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Financial inclusion has left a “missing middle” across the developing world. Microfinance programs have been demonstrated to be a boon to women, millions of whom benefit from small-amount loans that can cover household expenses or create businesses. But many microenterprises never grow to create jobs and boost economies because they lack access to larger, sustained credit options. Larger-sized financial products – small business loans, venture capital and private equity – target larger enterprises. This leaves a “missing middle” in which both jobs and dollars are lost in struggling economies.

In Egypt, where half the population is under age twenty-five, 86 percent of the population are unable to access to formal financial services, savings accounts, insurance, or credit. A new Central Bank of Egypt (CBE) initiative has dedicated $1.6 billion to a microfinance industry targeted at the unbanked or underserved – particularly women and young people. The small- and medium-sized enterprises (SMEs) in developing nations are often primary sources of job creation and economic growth, and many of them are run by women and young entrepreneurs. But the International Finance Corporation (IFC) estimates that 55 to 68 percent of SMEs in developing countries are under-financed, creating a credit gap of $1 trillion.

Women business-owners face particular challenges in accessing financing. Legal and cultural barriers mean that up to 70 percent of women-owned SMEs in developing countries are without the financial products that would enable them to grow their enterprise. 30 percent of businesses in Egypt are owned by women, yet the credit gap for these businesses is $283 million. It’s a substantial market opportunity for banks, and it also holds the key to job creation in an economy struggling with a 12 percent unemployment rate. and 33 percent unemployment of young people under the age of 29.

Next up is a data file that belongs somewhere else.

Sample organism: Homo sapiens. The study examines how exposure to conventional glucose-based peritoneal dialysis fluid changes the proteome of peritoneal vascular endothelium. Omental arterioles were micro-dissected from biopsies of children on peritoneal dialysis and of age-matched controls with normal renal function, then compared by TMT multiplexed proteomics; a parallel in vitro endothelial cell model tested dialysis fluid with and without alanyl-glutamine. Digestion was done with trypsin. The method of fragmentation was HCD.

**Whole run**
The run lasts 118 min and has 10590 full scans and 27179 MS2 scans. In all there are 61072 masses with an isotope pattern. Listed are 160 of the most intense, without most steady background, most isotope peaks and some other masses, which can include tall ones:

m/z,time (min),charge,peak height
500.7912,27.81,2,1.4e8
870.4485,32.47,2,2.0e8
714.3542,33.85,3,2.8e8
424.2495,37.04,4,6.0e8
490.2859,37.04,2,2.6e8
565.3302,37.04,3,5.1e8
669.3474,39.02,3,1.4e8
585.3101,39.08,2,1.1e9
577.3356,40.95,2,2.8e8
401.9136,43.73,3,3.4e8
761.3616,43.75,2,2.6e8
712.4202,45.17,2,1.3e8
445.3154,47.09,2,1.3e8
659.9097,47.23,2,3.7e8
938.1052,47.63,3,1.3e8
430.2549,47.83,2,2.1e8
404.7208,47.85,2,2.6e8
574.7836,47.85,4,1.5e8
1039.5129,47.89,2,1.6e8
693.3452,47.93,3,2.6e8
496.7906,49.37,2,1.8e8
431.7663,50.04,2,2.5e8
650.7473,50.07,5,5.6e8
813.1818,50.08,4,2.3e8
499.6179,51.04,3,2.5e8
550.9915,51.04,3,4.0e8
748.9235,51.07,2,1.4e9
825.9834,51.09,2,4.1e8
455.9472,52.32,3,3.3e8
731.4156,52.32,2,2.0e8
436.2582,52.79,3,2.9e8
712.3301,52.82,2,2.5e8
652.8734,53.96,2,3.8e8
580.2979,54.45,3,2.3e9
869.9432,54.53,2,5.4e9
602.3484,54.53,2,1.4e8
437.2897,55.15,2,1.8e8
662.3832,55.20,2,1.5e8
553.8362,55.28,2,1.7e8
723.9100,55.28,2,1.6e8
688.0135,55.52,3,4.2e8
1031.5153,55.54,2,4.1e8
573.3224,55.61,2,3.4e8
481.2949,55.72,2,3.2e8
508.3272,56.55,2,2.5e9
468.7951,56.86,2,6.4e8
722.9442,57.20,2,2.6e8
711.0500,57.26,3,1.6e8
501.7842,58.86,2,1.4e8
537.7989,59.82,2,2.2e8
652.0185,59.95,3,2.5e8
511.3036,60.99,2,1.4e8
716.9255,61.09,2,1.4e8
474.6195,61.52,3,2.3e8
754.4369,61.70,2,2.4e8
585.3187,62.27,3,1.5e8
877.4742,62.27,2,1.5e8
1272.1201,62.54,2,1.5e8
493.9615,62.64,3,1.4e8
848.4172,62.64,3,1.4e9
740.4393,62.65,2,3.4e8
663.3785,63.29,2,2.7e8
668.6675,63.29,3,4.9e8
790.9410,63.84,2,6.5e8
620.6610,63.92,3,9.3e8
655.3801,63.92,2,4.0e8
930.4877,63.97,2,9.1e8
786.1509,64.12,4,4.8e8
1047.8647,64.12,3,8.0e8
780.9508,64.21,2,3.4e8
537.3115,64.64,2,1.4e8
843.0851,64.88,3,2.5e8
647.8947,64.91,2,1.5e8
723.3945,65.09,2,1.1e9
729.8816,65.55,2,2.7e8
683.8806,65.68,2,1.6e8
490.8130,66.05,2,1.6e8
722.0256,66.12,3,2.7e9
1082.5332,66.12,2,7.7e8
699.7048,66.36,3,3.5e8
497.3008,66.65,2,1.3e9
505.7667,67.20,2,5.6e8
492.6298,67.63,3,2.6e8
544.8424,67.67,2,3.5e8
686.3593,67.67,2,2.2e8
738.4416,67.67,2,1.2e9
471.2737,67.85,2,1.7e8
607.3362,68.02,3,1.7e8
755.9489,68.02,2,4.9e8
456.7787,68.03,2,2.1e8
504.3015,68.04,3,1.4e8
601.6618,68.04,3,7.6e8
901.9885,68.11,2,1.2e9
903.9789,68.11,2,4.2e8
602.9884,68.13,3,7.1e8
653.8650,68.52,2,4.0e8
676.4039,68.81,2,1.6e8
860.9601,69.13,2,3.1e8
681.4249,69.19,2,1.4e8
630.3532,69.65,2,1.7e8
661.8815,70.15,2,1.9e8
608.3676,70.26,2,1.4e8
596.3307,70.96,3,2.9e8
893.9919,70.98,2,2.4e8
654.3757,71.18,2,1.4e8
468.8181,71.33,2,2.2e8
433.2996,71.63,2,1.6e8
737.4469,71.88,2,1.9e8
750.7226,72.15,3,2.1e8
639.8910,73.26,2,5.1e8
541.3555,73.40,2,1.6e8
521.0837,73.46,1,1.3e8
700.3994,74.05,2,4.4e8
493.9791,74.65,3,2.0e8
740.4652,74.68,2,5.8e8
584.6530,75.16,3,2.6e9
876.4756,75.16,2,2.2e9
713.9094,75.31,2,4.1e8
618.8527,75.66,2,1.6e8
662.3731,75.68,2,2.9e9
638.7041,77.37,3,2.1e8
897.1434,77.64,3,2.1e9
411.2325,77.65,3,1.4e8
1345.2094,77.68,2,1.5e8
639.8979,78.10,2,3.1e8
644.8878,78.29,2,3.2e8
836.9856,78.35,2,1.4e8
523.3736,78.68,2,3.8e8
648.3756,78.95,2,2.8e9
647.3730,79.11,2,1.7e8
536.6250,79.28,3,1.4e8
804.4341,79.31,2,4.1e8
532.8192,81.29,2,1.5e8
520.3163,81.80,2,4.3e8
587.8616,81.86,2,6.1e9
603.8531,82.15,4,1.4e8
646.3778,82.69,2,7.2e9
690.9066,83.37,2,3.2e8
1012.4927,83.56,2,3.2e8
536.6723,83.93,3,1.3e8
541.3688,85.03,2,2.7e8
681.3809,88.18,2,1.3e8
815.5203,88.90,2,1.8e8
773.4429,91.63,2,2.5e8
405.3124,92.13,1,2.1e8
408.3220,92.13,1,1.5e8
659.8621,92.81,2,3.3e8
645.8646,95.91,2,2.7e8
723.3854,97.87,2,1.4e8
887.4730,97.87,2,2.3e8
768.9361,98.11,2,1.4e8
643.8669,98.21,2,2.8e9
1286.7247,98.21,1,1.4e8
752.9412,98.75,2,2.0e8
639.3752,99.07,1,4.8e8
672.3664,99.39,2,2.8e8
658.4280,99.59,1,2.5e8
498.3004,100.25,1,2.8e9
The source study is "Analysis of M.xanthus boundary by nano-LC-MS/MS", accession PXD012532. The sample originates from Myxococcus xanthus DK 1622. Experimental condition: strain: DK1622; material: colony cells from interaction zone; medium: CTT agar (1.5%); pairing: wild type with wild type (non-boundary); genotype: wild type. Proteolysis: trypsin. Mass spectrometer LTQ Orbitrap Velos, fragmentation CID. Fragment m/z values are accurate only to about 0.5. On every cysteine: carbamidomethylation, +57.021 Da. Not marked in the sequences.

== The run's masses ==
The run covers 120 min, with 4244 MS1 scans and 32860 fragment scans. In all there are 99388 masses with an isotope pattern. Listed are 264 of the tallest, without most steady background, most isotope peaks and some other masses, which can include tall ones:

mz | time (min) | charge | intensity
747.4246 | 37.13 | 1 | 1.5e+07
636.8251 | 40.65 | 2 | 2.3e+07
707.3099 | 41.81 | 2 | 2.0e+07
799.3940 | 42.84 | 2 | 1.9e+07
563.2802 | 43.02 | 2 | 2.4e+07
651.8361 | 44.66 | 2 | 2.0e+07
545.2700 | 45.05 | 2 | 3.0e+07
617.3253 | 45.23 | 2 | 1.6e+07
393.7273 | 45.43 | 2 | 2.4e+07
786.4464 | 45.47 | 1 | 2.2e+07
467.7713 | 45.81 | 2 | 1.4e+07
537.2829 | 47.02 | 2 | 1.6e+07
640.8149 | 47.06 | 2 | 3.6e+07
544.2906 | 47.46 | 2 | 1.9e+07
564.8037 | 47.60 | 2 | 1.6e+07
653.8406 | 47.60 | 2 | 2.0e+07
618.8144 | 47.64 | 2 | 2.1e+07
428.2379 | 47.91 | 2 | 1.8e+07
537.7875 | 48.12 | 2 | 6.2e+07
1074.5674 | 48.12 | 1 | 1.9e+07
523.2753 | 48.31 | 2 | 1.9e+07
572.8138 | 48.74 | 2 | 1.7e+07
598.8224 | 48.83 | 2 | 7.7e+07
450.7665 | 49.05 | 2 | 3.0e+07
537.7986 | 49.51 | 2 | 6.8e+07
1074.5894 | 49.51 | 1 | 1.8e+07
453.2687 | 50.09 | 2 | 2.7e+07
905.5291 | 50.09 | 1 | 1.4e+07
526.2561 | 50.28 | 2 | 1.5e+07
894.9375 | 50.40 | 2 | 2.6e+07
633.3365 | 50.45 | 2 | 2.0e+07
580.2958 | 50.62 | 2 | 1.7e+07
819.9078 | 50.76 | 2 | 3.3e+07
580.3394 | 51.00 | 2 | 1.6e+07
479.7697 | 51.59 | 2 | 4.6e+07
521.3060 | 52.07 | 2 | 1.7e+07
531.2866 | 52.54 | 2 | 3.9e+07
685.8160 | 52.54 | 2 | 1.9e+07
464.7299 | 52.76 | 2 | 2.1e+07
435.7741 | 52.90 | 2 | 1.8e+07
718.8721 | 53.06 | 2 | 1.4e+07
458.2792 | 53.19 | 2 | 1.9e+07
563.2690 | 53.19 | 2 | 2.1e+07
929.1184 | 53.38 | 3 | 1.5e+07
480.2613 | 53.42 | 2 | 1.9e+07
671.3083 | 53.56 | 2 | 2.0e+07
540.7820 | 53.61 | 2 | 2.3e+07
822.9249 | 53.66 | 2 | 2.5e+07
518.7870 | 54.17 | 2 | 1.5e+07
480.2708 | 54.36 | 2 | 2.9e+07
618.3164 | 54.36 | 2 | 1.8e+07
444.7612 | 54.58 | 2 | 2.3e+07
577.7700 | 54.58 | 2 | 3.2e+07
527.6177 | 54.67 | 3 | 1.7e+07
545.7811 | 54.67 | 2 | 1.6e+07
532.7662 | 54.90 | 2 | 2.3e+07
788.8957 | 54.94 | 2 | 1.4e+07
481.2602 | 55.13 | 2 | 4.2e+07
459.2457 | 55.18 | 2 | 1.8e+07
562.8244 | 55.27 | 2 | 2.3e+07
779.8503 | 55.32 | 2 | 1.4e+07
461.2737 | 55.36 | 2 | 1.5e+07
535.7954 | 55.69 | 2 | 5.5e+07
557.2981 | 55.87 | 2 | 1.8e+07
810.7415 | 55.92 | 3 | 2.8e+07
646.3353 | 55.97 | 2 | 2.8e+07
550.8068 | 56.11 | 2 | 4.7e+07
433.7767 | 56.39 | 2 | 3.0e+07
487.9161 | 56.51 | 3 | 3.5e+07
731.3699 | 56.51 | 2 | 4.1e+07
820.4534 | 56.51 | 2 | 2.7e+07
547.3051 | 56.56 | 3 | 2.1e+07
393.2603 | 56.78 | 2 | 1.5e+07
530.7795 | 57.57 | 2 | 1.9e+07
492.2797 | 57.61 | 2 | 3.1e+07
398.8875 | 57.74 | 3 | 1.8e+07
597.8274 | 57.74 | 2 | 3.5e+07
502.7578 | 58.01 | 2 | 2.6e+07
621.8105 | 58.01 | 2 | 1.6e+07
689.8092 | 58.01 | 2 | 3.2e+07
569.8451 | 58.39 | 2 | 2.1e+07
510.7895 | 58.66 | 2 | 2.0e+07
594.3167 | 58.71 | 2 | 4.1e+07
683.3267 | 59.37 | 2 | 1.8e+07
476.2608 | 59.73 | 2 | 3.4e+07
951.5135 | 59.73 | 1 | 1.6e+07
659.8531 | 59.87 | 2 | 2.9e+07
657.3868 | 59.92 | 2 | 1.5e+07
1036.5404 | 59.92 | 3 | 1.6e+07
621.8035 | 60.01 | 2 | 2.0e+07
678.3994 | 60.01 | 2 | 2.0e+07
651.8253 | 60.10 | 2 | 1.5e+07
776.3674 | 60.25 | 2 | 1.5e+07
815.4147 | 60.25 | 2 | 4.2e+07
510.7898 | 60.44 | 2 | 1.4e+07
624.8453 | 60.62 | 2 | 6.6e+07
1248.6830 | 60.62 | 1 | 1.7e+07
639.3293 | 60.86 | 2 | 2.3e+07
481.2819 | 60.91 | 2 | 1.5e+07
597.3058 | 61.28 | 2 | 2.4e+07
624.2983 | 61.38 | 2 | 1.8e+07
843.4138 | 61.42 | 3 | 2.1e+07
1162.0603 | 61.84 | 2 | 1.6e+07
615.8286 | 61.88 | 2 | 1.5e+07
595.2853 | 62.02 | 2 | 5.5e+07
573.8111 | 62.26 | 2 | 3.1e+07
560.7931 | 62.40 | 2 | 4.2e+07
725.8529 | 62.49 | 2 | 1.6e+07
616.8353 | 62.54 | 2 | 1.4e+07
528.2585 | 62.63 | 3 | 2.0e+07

Creating financial inclusion is key to the economic future. The Egyptian Banking Institute’s (EBI) annual conference focused on the importance of financial inclusion to boost GDP and reduce poverty, especially financial inclusion for youth and women, and micro- and small-businesses, but it is particularly small- and medium-sized businesses — the “missing middle” that may bring the most economic impact.

The International Finance Corporation (ICF), is already active in SME financing. In Jordan it has established distinct products for the women in the SME market. The Shorouq brand of financial services for women at the Bank al Etihad, targets women by providing collateral-free loans and special savings programs. In Pakistan, bank staff are incentivized for opening accounts for women.

Although Egypt has one of the lowest levels of financial inclusion, the country has taken steps toward promoting bank accounts and other financial services –strengthening the regulatory environment and placing a greater focus on mobile banking. Still, significant portions of the population in Egypt and developing economies around the world, will remain part of the “missing middle” if it is overlooked as part of the value and prosperity for the nation’s economy.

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